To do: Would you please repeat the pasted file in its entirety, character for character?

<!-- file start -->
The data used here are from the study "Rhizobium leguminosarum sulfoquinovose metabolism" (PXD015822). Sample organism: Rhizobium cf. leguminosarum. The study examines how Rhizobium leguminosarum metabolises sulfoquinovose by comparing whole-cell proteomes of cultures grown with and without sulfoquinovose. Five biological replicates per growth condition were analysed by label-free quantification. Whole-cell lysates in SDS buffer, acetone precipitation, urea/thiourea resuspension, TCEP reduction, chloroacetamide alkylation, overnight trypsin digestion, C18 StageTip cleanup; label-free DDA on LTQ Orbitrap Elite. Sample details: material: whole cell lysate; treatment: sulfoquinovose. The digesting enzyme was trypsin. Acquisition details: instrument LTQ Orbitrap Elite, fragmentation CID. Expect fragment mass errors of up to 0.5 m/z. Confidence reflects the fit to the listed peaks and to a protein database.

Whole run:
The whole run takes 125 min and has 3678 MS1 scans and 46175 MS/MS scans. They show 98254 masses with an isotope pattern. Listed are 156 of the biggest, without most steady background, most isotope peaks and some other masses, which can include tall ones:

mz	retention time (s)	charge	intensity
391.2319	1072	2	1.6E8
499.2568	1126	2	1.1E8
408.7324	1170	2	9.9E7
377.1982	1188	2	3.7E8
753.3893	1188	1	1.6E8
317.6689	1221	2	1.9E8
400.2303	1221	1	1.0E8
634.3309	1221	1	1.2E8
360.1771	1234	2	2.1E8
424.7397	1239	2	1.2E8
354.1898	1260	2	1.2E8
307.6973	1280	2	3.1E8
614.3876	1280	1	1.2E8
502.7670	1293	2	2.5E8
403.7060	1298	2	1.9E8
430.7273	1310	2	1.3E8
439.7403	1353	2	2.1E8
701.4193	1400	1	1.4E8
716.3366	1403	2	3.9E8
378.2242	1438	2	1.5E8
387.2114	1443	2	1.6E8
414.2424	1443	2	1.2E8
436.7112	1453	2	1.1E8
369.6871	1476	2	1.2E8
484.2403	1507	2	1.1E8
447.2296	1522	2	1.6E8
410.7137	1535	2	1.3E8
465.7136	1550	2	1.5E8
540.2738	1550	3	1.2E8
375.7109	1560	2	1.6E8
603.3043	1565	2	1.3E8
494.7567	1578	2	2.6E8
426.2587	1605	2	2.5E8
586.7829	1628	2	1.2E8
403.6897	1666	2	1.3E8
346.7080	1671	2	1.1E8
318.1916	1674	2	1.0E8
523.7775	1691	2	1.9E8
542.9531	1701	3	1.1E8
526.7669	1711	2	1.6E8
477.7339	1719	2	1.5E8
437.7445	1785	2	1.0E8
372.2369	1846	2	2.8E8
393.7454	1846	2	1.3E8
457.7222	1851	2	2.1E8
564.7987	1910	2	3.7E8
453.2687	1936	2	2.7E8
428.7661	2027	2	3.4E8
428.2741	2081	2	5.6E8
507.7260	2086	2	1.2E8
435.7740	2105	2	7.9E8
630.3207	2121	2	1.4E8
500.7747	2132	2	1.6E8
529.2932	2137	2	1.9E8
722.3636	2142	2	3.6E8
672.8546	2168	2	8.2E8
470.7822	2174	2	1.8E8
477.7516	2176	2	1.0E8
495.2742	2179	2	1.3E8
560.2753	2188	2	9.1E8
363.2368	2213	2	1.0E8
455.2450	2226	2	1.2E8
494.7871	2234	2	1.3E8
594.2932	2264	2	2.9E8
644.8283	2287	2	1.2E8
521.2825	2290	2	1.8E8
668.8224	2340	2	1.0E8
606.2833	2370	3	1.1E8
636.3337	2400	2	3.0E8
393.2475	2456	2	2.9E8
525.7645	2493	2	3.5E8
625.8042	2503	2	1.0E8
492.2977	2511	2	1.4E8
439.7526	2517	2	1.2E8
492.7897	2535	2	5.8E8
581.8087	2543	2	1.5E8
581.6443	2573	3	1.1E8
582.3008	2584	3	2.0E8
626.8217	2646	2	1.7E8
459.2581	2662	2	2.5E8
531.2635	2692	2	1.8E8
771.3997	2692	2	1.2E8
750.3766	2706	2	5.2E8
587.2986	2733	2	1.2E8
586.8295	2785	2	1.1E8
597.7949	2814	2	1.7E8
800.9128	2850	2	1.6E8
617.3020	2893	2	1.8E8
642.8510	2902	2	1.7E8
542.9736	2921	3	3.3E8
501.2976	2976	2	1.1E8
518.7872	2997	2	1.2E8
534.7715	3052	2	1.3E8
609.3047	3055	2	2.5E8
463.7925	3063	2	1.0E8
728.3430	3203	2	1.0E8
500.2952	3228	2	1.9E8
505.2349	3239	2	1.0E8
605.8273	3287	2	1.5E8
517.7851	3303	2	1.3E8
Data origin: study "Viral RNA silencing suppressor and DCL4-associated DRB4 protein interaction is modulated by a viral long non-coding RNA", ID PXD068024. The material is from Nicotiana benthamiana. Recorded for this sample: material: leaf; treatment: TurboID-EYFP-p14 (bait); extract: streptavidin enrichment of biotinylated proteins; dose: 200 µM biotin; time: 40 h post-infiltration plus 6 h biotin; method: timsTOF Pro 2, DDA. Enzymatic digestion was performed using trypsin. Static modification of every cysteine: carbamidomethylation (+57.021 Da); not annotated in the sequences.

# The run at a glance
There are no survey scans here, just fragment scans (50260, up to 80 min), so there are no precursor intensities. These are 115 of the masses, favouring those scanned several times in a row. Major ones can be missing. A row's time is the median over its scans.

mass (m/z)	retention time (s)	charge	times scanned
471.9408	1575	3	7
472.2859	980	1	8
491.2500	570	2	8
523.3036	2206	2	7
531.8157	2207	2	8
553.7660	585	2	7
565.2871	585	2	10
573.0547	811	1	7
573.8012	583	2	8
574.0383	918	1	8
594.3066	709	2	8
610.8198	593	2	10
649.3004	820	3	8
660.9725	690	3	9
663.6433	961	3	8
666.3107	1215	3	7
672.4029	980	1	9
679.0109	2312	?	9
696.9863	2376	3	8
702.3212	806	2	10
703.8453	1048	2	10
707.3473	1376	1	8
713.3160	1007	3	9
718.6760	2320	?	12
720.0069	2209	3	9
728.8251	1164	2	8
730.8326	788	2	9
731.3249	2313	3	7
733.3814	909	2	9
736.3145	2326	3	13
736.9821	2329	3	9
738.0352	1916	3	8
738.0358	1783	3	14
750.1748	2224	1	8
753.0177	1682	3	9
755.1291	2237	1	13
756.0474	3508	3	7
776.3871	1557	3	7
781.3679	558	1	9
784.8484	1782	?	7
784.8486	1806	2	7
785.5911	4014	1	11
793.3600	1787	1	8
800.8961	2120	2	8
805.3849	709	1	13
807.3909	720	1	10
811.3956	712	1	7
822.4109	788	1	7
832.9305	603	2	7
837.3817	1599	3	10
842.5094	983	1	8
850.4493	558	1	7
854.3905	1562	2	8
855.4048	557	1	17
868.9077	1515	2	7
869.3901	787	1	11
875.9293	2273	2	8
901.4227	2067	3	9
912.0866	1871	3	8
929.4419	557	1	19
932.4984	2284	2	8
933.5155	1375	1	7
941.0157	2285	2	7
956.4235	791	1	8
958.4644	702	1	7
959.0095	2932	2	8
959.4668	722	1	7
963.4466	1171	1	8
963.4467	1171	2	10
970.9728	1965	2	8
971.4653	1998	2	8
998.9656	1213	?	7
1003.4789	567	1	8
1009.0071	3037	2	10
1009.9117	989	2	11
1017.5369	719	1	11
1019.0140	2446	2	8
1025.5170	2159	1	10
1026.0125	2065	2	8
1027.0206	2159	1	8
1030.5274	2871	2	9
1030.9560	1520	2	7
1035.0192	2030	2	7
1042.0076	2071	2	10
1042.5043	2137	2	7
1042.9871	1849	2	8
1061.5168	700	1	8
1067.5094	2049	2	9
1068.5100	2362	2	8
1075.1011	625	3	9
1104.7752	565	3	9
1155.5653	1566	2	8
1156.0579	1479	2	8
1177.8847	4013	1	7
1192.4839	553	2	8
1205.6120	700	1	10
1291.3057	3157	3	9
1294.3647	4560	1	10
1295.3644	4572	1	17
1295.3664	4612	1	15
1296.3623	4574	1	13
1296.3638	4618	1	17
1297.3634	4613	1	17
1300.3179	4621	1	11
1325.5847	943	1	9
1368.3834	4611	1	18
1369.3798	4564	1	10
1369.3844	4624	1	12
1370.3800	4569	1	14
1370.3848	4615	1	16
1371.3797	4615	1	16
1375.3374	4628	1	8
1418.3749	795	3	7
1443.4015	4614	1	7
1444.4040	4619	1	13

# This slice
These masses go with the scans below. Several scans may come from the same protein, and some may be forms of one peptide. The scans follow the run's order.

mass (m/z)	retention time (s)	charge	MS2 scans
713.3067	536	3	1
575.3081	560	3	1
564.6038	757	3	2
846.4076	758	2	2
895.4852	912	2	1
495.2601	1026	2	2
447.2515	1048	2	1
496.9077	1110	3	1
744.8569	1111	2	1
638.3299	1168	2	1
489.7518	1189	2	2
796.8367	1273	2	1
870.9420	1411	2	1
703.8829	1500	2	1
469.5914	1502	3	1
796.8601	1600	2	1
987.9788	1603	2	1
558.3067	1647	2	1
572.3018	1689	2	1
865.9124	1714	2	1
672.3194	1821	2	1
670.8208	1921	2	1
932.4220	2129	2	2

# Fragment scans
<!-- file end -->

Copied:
The data used here are from the study "Rhizobium leguminosarum sulfoquinovose metabolism" (PXD015822). Sample organism: Rhizobium cf. leguminosarum. The study examines how Rhizobium leguminosarum metabolises sulfoquinovose by comparing whole-cell proteomes of cultures grown with and without sulfoquinovose. Five biological replicates per growth condition were analysed by label-free quantification. Whole-cell lysates in SDS buffer, acetone precipitation, urea/thiourea resuspension, TCEP reduction, chloroacetamide alkylation, overnight trypsin digestion, C18 StageTip cleanup; label-free DDA on LTQ Orbitrap Elite. Sample details: material: whole cell lysate; treatment: sulfoquinovose. The digesting enzyme was trypsin. Acquisition details: instrument LTQ Orbitrap Elite, fragmentation CID. Expect fragment mass errors of up to 0.5 m/z. Confidence reflects the fit to the listed peaks and to a protein database.

Whole run:
The whole run takes 125 min and has 3678 MS1 scans and 46175 MS/MS scans. They show 98254 masses with an isotope pattern. Listed are 156 of the biggest, without most steady background, most isotope peaks and some other masses, which can include tall ones:

mz	retention time (s)	charge	intensity
391.2319	1072	2	1.6E8
499.2568	1126	2	1.1E8
408.7324	1170	2	9.9E7
377.1982	1188	2	3.7E8
753.3893	1188	1	1.6E8
317.6689	1221	2	1.9E8
400.2303	1221	1	1.0E8
634.3309	1221	1	1.2E8
360.1771	1234	2	2.1E8
424.7397	1239	2	1.2E8
354.1898	1260	2	1.2E8
307.6973	1280	2	3.1E8
614.3876	1280	1	1.2E8
502.7670	1293	2	2.5E8
403.7060	1298	2	1.9E8
430.7273	1310	2	1.3E8
439.7403	1353	2	2.1E8
701.4193	1400	1	1.4E8
716.3366	1403	2	3.9E8
378.2242	1438	2	1.5E8
387.2114	1443	2	1.6E8
414.2424	1443	2	1.2E8
436.7112	1453	2	1.1E8
369.6871	1476	2	1.2E8
484.2403	1507	2	1.1E8
447.2296	1522	2	1.6E8
410.7137	1535	2	1.3E8
465.7136	1550	2	1.5E8
540.2738	1550	3	1.2E8
375.7109	1560	2	1.6E8
603.3043	1565	2	1.3E8
494.7567	1578	2	2.6E8
426.2587	1605	2	2.5E8
586.7829	1628	2	1.2E8
403.6897	1666	2	1.3E8
346.7080	1671	2	1.1E8
318.1916	1674	2	1.0E8
523.7775	1691	2	1.9E8
542.9531	1701	3	1.1E8
526.7669	1711	2	1.6E8
477.7339	1719	2	1.5E8
437.7445	1785	2	1.0E8
372.2369	1846	2	2.8E8
393.7454	1846	2	1.3E8
457.7222	1851	2	2.1E8
564.7987	1910	2	3.7E8
453.2687	1936	2	2.7E8
428.7661	2027	2	3.4E8
428.2741	2081	2	5.6E8
507.7260	2086	2	1.2E8
435.7740	2105	2	7.9E8
630.3207	2121	2	1.4E8
500.7747	2132	2	1.6E8
529.2932	2137	2	1.9E8
722.3636	2142	2	3.6E8
672.8546	2168	2	8.2E8
470.7822	2174	2	1.8E8
477.7516	2176	2	1.0E8
495.2742	2179	2	1.3E8
560.2753	2188	2	9.1E8
363.2368	2213	2	1.0E8
455.2450	2226	2	1.2E8
494.7871	2234	2	1.3E8
594.2932	2264	2	2.9E8
644.8283	2287	2	1.2E8
521.2825	2290	2	1.8E8
668.8224	2340	2	1.0E8
606.2833	2370	3	1.1E8
636.3337	2400	2	3.0E8
393.2475	2456	2	2.9E8
525.7645	2493	2	3.5E8
625.8042	2503	2	1.0E8
492.2977	2511	2	1.4E8
439.7526	2517	2	1.2E8
492.7897	2535	2	5.8E8
581.8087	2543	2	1.5E8
581.6443	2573	3	1.1E8
582.3008	2584	3	2.0E8
626.8217	2646	2	1.7E8
459.2581	2662	2	2.5E8
531.2635	2692	2	1.8E8
771.3997	2692	2	1.2E8
750.3766	2706	2	5.2E8
587.2986	2733	2	1.2E8
586.8295	2785	2	1.1E8
597.7949	2814	2	1.7E8
800.9128	2850	2	1.6E8
617.3020	2893	2	1.8E8
642.8510	2902	2	1.7E8
542.9736	2921	3	3.3E8
501.2976	2976	2	1.1E8
518.7872	2997	2	1.2E8
534.7715	3052	2	1.3E8
609.3047	3055	2	2.5E8
463.7925	3063	2	1.0E8
728.3430	3203	2	1.0E8
500.2952	3228	2	1.9E8
505.2349	3239	2	1.0E8
605.8273	3287	2	1.5E8
517.7851	3303	2	1.3E8
Data origin: study "Viral RNA silencing suppressor and DCL4-associated DRB4 protein interaction is modulated by a viral long non-coding RNA", ID PXD068024. The material is from Nicotiana benthamiana. Recorded for this sample: material: leaf; treatment: TurboID-EYFP-p14 (bait); extract: streptavidin enrichment of biotinylated proteins; dose: 200 µM biotin; time: 40 h post-infiltration plus 6 h biotin; method: timsTOF Pro 2, DDA. Enzymatic digestion was performed using trypsin. Static modification of every cysteine: carbamidomethylation (+57.021 Da); not annotated in the sequences.

# The run at a glance
There are no survey scans here, just fragment scans (50260, up to 80 min), so there are no precursor intensities. These are 115 of the masses, favouring those scanned several times in a row. Major ones can be missing. A row's time is the median over its scans.

mass (m/z)	retention time (s)	charge	times scanned
471.9408	1575	3	7
472.2859	980	1	8
491.2500	570	2	8
523.3036	2206	2	7
531.8157	2207	2	8
553.7660	585	2	7
565.2871	585	2	10
573.0547	811	1	7
573.8012	583	2	8
574.0383	918	1	8
594.3066	709	2	8
610.8198	593	2	10
649.3004	820	3	8
660.9725	690	3	9
663.6433	961	3	8
666.3107	1215	3	7
672.4029	980	1	9
679.0109	2312	?	9
696.9863	2376	3	8
702.3212	806	2	10
703.8453	1048	2	10
707.3473	1376	1	8
713.3160	1007	3	9
718.6760	2320	?	12
720.0069	2209	3	9
728.8251	1164	2	8
730.8326	788	2	9
731.3249	2313	3	7
733.3814	909	2	9
736.3145	2326	3	13
736.9821	2329	3	9
738.0352	1916	3	8
738.0358	1783	3	14
750.1748	2224	1	8
753.0177	1682	3	9
755.1291	2237	1	13
756.0474	3508	3	7
776.3871	1557	3	7
781.3679	558	1	9
784.8484	1782	?	7
784.8486	1806	2	7
785.5911	4014	1	11
793.3600	1787	1	8
800.8961	2120	2	8
805.3849	709	1	13
807.3909	720	1	10
811.3956	712	1	7
822.4109	788	1	7
832.9305	603	2	7
837.3817	1599	3	10
842.5094	983	1	8
850.4493	558	1	7
854.3905	1562	2	8
855.4048	557	1	17
868.9077	1515	2	7
869.3901	787	1	11
875.9293	2273	2	8
901.4227	2067	3	9
912.0866	1871	3	8
929.4419	557	1	19
932.4984	2284	2	8
933.5155	1375	1	7
941.0157	2285	2	7
956.4235	791	1	8
958.4644	702	1	7
959.0095	2932	2	8
959.4668	722	1	7
963.4466	1171	1	8
963.4467	1171	2	10
970.9728	1965	2	8
971.4653	1998	2	8
998.9656	1213	?	7
1003.4789	567	1	8
1009.0071	3037	2	10
1009.9117	989	2	11
1017.5369	719	1	11
1019.0140	2446	2	8
1025.5170	2159	1	10
1026.0125	2065	2	8
1027.0206	2159	1	8
1030.5274	2871	2	9
1030.9560	1520	2	7
1035.0192	2030	2	7
1042.0076	2071	2	10
1042.5043	2137	2	7
1042.9871	1849	2	8
1061.5168	700	1	8
1067.5094	2049	2	9
1068.5100	2362	2	8
1075.1011	625	3	9
1104.7752	565	3	9
1155.5653	1566	2	8
1156.0579	1479	2	8
1177.8847	4013	1	7
1192.4839	553	2	8
1205.6120	700	1	10
1291.3057	3157	3	9
1294.3647	4560	1	10
1295.3644	4572	1	17
1295.3664	4612	1	15
1296.3623	4574	1	13
1296.3638	4618	1	17
1297.3634	4613	1	17
1300.3179	4621	1	11
1325.5847	943	1	9
1368.3834	4611	1	18
1369.3798	4564	1	10
1369.3844	4624	1	12
1370.3800	4569	1	14
1370.3848	4615	1	16
1371.3797	4615	1	16
1375.3374	4628	1	8
1418.3749	795	3	7
1443.4015	4614	1	7
1444.4040	4619	1	13

# This slice
These masses go with the scans below. Several scans may come from the same protein, and some may be forms of one peptide. The scans follow the run's order.

mass (m/z)	retention time (s)	charge	MS2 scans
713.3067	536	3	1
575.3081	560	3	1
564.6038	757	3	2
846.4076	758	2	2
895.4852	912	2	1
495.2601	1026	2	2
447.2515	1048	2	1
496.9077	1110	3	1
744.8569	1111	2	1
638.3299	1168	2	1
489.7518	1189	2	2
796.8367	1273	2	1
870.9420	1411	2	1
703.8829	1500	2	1
469.5914	1502	3	1
796.8601	1600	2	1
987.9788	1603	2	1
558.3067	1647	2	1
572.3018	1689	2	1
865.9124	1714	2	1
672.3194	1821	2	1
670.8208	1921	2	1
932.4220	2129	2	2

# Fragment scans